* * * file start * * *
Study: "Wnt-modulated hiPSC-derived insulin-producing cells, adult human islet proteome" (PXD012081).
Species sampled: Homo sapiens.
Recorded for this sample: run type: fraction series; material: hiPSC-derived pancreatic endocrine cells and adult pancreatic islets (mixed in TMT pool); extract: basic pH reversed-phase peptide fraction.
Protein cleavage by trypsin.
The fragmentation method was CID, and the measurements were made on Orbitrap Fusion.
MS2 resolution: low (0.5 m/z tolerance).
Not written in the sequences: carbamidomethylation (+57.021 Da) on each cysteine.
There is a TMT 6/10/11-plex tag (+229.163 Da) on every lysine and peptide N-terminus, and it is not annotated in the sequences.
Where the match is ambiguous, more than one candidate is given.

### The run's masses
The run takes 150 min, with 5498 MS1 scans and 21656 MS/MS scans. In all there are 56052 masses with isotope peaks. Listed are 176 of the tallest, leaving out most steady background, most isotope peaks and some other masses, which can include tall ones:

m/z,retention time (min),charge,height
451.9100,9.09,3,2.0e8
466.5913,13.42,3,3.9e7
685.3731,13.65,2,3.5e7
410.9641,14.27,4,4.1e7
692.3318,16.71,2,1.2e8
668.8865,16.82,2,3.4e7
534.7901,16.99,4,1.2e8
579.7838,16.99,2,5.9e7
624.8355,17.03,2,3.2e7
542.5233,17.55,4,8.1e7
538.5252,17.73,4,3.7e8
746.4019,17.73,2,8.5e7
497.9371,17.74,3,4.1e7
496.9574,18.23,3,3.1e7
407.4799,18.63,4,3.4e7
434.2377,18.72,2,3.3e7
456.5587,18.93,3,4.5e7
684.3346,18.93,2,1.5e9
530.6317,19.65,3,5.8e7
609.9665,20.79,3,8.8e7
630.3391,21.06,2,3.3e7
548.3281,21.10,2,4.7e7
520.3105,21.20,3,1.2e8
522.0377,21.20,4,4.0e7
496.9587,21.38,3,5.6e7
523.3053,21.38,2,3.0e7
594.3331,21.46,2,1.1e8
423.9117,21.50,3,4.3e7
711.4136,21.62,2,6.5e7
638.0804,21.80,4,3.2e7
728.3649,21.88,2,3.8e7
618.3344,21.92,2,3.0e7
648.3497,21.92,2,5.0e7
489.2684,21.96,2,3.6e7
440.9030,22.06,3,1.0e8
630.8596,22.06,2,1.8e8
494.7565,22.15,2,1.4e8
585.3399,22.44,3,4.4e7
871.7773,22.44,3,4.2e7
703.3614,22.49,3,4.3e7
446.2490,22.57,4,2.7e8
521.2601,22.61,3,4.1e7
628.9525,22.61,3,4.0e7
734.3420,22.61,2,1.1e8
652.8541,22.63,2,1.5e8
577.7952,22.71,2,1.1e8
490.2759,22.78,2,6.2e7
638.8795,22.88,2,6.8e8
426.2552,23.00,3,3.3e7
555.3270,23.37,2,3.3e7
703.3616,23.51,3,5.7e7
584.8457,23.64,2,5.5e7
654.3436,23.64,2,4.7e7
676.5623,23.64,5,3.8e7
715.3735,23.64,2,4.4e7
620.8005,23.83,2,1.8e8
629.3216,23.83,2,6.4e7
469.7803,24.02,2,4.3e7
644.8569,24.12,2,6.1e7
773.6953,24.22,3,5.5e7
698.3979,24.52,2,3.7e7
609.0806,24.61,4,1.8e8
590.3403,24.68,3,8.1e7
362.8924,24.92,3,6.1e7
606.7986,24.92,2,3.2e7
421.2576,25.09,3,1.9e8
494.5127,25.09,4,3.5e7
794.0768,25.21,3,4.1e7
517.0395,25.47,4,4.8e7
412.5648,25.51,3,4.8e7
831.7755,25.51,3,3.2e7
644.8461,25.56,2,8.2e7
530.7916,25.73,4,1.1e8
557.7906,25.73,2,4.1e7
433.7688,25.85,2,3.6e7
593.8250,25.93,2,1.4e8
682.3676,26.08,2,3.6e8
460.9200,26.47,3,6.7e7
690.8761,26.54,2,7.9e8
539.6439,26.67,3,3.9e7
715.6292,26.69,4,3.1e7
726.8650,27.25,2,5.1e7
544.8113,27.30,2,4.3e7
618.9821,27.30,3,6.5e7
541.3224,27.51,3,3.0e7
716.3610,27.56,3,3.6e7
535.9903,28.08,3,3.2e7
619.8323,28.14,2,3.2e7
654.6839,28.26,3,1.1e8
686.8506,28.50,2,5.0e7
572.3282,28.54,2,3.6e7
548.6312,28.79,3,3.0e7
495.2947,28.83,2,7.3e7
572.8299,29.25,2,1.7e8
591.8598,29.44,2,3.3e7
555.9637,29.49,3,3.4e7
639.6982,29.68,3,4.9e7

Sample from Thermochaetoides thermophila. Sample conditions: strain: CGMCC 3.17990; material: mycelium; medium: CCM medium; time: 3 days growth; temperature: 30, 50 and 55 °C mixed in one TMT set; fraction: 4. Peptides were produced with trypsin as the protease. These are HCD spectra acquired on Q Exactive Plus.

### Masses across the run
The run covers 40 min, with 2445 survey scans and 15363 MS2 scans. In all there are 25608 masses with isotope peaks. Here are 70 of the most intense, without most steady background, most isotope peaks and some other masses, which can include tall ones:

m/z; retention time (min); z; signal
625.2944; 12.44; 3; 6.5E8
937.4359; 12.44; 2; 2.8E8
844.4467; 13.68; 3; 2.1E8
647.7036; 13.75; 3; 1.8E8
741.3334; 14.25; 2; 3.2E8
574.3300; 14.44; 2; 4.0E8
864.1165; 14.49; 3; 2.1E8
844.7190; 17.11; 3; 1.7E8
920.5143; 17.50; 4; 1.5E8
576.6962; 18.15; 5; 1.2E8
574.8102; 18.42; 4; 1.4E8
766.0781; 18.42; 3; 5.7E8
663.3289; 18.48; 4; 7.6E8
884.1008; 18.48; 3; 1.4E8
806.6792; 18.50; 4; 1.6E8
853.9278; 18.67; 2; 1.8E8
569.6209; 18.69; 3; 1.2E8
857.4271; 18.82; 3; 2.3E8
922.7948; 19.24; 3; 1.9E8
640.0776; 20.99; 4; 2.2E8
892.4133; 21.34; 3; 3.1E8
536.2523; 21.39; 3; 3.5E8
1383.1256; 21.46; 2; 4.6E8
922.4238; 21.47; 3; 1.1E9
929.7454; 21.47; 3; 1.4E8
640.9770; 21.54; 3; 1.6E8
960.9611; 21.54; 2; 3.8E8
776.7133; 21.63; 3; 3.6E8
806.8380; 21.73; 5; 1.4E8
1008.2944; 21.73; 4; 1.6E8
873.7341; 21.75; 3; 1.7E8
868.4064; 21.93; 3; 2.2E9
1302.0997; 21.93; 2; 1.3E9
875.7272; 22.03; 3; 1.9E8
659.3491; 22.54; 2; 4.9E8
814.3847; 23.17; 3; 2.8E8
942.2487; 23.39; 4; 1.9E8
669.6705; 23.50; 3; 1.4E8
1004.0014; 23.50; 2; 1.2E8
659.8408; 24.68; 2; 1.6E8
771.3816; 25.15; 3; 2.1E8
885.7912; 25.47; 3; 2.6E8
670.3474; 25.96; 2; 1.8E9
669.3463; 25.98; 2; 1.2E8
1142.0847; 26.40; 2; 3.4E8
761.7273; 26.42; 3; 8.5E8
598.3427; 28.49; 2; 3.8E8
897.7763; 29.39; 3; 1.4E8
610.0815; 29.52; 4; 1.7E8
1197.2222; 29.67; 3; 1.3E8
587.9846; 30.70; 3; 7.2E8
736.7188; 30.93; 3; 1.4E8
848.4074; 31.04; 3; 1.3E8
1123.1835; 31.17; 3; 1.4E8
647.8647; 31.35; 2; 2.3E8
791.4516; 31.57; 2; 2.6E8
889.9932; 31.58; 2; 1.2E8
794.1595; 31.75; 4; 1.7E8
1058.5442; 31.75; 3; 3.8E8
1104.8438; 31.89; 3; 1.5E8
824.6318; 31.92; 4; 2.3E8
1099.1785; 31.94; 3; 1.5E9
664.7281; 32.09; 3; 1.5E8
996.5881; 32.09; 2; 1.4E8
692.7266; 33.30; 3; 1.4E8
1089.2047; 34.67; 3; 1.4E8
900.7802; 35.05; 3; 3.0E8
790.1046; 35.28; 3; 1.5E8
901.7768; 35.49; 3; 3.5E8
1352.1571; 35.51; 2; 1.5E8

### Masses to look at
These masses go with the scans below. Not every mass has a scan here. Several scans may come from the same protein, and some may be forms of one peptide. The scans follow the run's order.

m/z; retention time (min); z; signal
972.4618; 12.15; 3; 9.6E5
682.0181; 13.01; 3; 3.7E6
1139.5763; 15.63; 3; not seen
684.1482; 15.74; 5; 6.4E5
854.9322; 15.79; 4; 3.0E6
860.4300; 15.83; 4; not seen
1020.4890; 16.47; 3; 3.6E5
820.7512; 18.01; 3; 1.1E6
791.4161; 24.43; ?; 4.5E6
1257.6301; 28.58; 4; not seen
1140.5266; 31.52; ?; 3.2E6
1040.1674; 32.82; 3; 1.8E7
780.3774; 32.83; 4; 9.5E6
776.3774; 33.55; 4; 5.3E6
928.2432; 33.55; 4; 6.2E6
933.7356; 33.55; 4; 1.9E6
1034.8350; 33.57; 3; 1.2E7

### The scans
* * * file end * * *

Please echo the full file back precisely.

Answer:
Study: "Wnt-modulated hiPSC-derived insulin-producing cells, adult human islet proteome" (PXD012081).
Species sampled: Homo sapiens.
Recorded for this sample: run type: fraction series; material: hiPSC-derived pancreatic endocrine cells and adult pancreatic islets (mixed in TMT pool); extract: basic pH reversed-phase peptide fraction.
Protein cleavage by trypsin.
The fragmentation method was CID, and the measurements were made on Orbitrap Fusion.
MS2 resolution: low (0.5 m/z tolerance).
Not written in the sequences: carbamidomethylation (+57.021 Da) on each cysteine.
There is a TMT 6/10/11-plex tag (+229.163 Da) on every lysine and peptide N-terminus, and it is not annotated in the sequences.
Where the match is ambiguous, more than one candidate is given.

### The run's masses
The run takes 150 min, with 5498 MS1 scans and 21656 MS/MS scans. In all there are 56052 masses with isotope peaks. Listed are 176 of the tallest, leaving out most steady background, most isotope peaks and some other masses, which can include tall ones:

m/z,retention time (min),charge,height
451.9100,9.09,3,2.0e8
466.5913,13.42,3,3.9e7
685.3731,13.65,2,3.5e7
410.9641,14.27,4,4.1e7
692.3318,16.71,2,1.2e8
668.8865,16.82,2,3.4e7
534.7901,16.99,4,1.2e8
579.7838,16.99,2,5.9e7
624.8355,17.03,2,3.2e7
542.5233,17.55,4,8.1e7
538.5252,17.73,4,3.7e8
746.4019,17.73,2,8.5e7
497.9371,17.74,3,4.1e7
496.9574,18.23,3,3.1e7
407.4799,18.63,4,3.4e7
434.2377,18.72,2,3.3e7
456.5587,18.93,3,4.5e7
684.3346,18.93,2,1.5e9
530.6317,19.65,3,5.8e7
609.9665,20.79,3,8.8e7
630.3391,21.06,2,3.3e7
548.3281,21.10,2,4.7e7
520.3105,21.20,3,1.2e8
522.0377,21.20,4,4.0e7
496.9587,21.38,3,5.6e7
523.3053,21.38,2,3.0e7
594.3331,21.46,2,1.1e8
423.9117,21.50,3,4.3e7
711.4136,21.62,2,6.5e7
638.0804,21.80,4,3.2e7
728.3649,21.88,2,3.8e7
618.3344,21.92,2,3.0e7
648.3497,21.92,2,5.0e7
489.2684,21.96,2,3.6e7
440.9030,22.06,3,1.0e8
630.8596,22.06,2,1.8e8
494.7565,22.15,2,1.4e8
585.3399,22.44,3,4.4e7
871.7773,22.44,3,4.2e7
703.3614,22.49,3,4.3e7
446.2490,22.57,4,2.7e8
521.2601,22.61,3,4.1e7
628.9525,22.61,3,4.0e7
734.3420,22.61,2,1.1e8
652.8541,22.63,2,1.5e8
577.7952,22.71,2,1.1e8
490.2759,22.78,2,6.2e7
638.8795,22.88,2,6.8e8
426.2552,23.00,3,3.3e7
555.3270,23.37,2,3.3e7
703.3616,23.51,3,5.7e7
584.8457,23.64,2,5.5e7
654.3436,23.64,2,4.7e7
676.5623,23.64,5,3.8e7
715.3735,23.64,2,4.4e7
620.8005,23.83,2,1.8e8
629.3216,23.83,2,6.4e7
469.7803,24.02,2,4.3e7
644.8569,24.12,2,6.1e7
773.6953,24.22,3,5.5e7
698.3979,24.52,2,3.7e7
609.0806,24.61,4,1.8e8
590.3403,24.68,3,8.1e7
362.8924,24.92,3,6.1e7
606.7986,24.92,2,3.2e7
421.2576,25.09,3,1.9e8
494.5127,25.09,4,3.5e7
794.0768,25.21,3,4.1e7
517.0395,25.47,4,4.8e7
412.5648,25.51,3,4.8e7
831.7755,25.51,3,3.2e7
644.8461,25.56,2,8.2e7
530.7916,25.73,4,1.1e8
557.7906,25.73,2,4.1e7
433.7688,25.85,2,3.6e7
593.8250,25.93,2,1.4e8
682.3676,26.08,2,3.6e8
460.9200,26.47,3,6.7e7
690.8761,26.54,2,7.9e8
539.6439,26.67,3,3.9e7
715.6292,26.69,4,3.1e7
726.8650,27.25,2,5.1e7
544.8113,27.30,2,4.3e7
618.9821,27.30,3,6.5e7
541.3224,27.51,3,3.0e7
716.3610,27.56,3,3.6e7
535.9903,28.08,3,3.2e7
619.8323,28.14,2,3.2e7
654.6839,28.26,3,1.1e8
686.8506,28.50,2,5.0e7
572.3282,28.54,2,3.6e7
548.6312,28.79,3,3.0e7
495.2947,28.83,2,7.3e7
572.8299,29.25,2,1.7e8
591.8598,29.44,2,3.3e7
555.9637,29.49,3,3.4e7
639.6982,29.68,3,4.9e7

Sample from Thermochaetoides thermophila. Sample conditions: strain: CGMCC 3.17990; material: mycelium; medium: CCM medium; time: 3 days growth; temperature: 30, 50 and 55 °C mixed in one TMT set; fraction: 4. Peptides were produced with trypsin as the protease. These are HCD spectra acquired on Q Exactive Plus.

### Masses across the run
The run covers 40 min, with 2445 survey scans and 15363 MS2 scans. In all there are 25608 masses with isotope peaks. Here are 70 of the most intense, without most steady background, most isotope peaks and some other masses, which can include tall ones:

m/z; retention time (min); z; signal
625.2944; 12.44; 3; 6.5E8
937.4359; 12.44; 2; 2.8E8
844.4467; 13.68; 3; 2.1E8
647.7036; 13.75; 3; 1.8E8
741.3334; 14.25; 2; 3.2E8
574.3300; 14.44; 2; 4.0E8
864.1165; 14.49; 3; 2.1E8
844.7190; 17.11; 3; 1.7E8
920.5143; 17.50; 4; 1.5E8
576.6962; 18.15; 5; 1.2E8
574.8102; 18.42; 4; 1.4E8
766.0781; 18.42; 3; 5.7E8
663.3289; 18.48; 4; 7.6E8
884.1008; 18.48; 3; 1.4E8
806.6792; 18.50; 4; 1.6E8
853.9278; 18.67; 2; 1.8E8
569.6209; 18.69; 3; 1.2E8
857.4271; 18.82; 3; 2.3E8
922.7948; 19.24; 3; 1.9E8
640.0776; 20.99; 4; 2.2E8
892.4133; 21.34; 3; 3.1E8
536.2523; 21.39; 3; 3.5E8
1383.1256; 21.46; 2; 4.6E8
922.4238; 21.47; 3; 1.1E9
929.7454; 21.47; 3; 1.4E8
640.9770; 21.54; 3; 1.6E8
960.9611; 21.54; 2; 3.8E8
776.7133; 21.63; 3; 3.6E8
806.8380; 21.73; 5; 1.4E8
1008.2944; 21.73; 4; 1.6E8
873.7341; 21.75; 3; 1.7E8
868.4064; 21.93; 3; 2.2E9
1302.0997; 21.93; 2; 1.3E9
875.7272; 22.03; 3; 1.9E8
659.3491; 22.54; 2; 4.9E8
814.3847; 23.17; 3; 2.8E8
942.2487; 23.39; 4; 1.9E8
669.6705; 23.50; 3; 1.4E8
1004.0014; 23.50; 2; 1.2E8
659.8408; 24.68; 2; 1.6E8
771.3816; 25.15; 3; 2.1E8
885.7912; 25.47; 3; 2.6E8
670.3474; 25.96; 2; 1.8E9
669.3463; 25.98; 2; 1.2E8
1142.0847; 26.40; 2; 3.4E8
761.7273; 26.42; 3; 8.5E8
598.3427; 28.49; 2; 3.8E8
897.7763; 29.39; 3; 1.4E8
610.0815; 29.52; 4; 1.7E8
1197.2222; 29.67; 3; 1.3E8
587.9846; 30.70; 3; 7.2E8
736.7188; 30.93; 3; 1.4E8
848.4074; 31.04; 3; 1.3E8
1123.1835; 31.17; 3; 1.4E8
647.8647; 31.35; 2; 2.3E8
791.4516; 31.57; 2; 2.6E8
889.9932; 31.58; 2; 1.2E8
794.1595; 31.75; 4; 1.7E8
1058.5442; 31.75; 3; 3.8E8
1104.8438; 31.89; 3; 1.5E8
824.6318; 31.92; 4; 2.3E8
1099.1785; 31.94; 3; 1.5E9
664.7281; 32.09; 3; 1.5E8
996.5881; 32.09; 2; 1.4E8
692.7266; 33.30; 3; 1.4E8
1089.2047; 34.67; 3; 1.4E8
900.7802; 35.05; 3; 3.0E8
790.1046; 35.28; 3; 1.5E8
901.7768; 35.49; 3; 3.5E8
1352.1571; 35.51; 2; 1.5E8

### Masses to look at
These masses go with the scans below. Not every mass has a scan here. Several scans may come from the same protein, and some may be forms of one peptide. The scans follow the run's order.

m/z; retention time (min); z; signal
972.4618; 12.15; 3; 9.6E5
682.0181; 13.01; 3; 3.7E6
1139.5763; 15.63; 3; not seen
684.1482; 15.74; 5; 6.4E5
854.9322; 15.79; 4; 3.0E6
860.4300; 15.83; 4; not seen
1020.4890; 16.47; 3; 3.6E5
820.7512; 18.01; 3; 1.1E6
791.4161; 24.43; ?; 4.5E6
1257.6301; 28.58; 4; not seen
1140.5266; 31.52; ?; 3.2E6
1040.1674; 32.82; 3; 1.8E7
780.3774; 32.83; 4; 9.5E6
776.3774; 33.55; 4; 5.3E6
928.2432; 33.55; 4; 6.2E6
933.7356; 33.55; 4; 1.9E6
1034.8350; 33.57; 3; 1.2E7

### The scans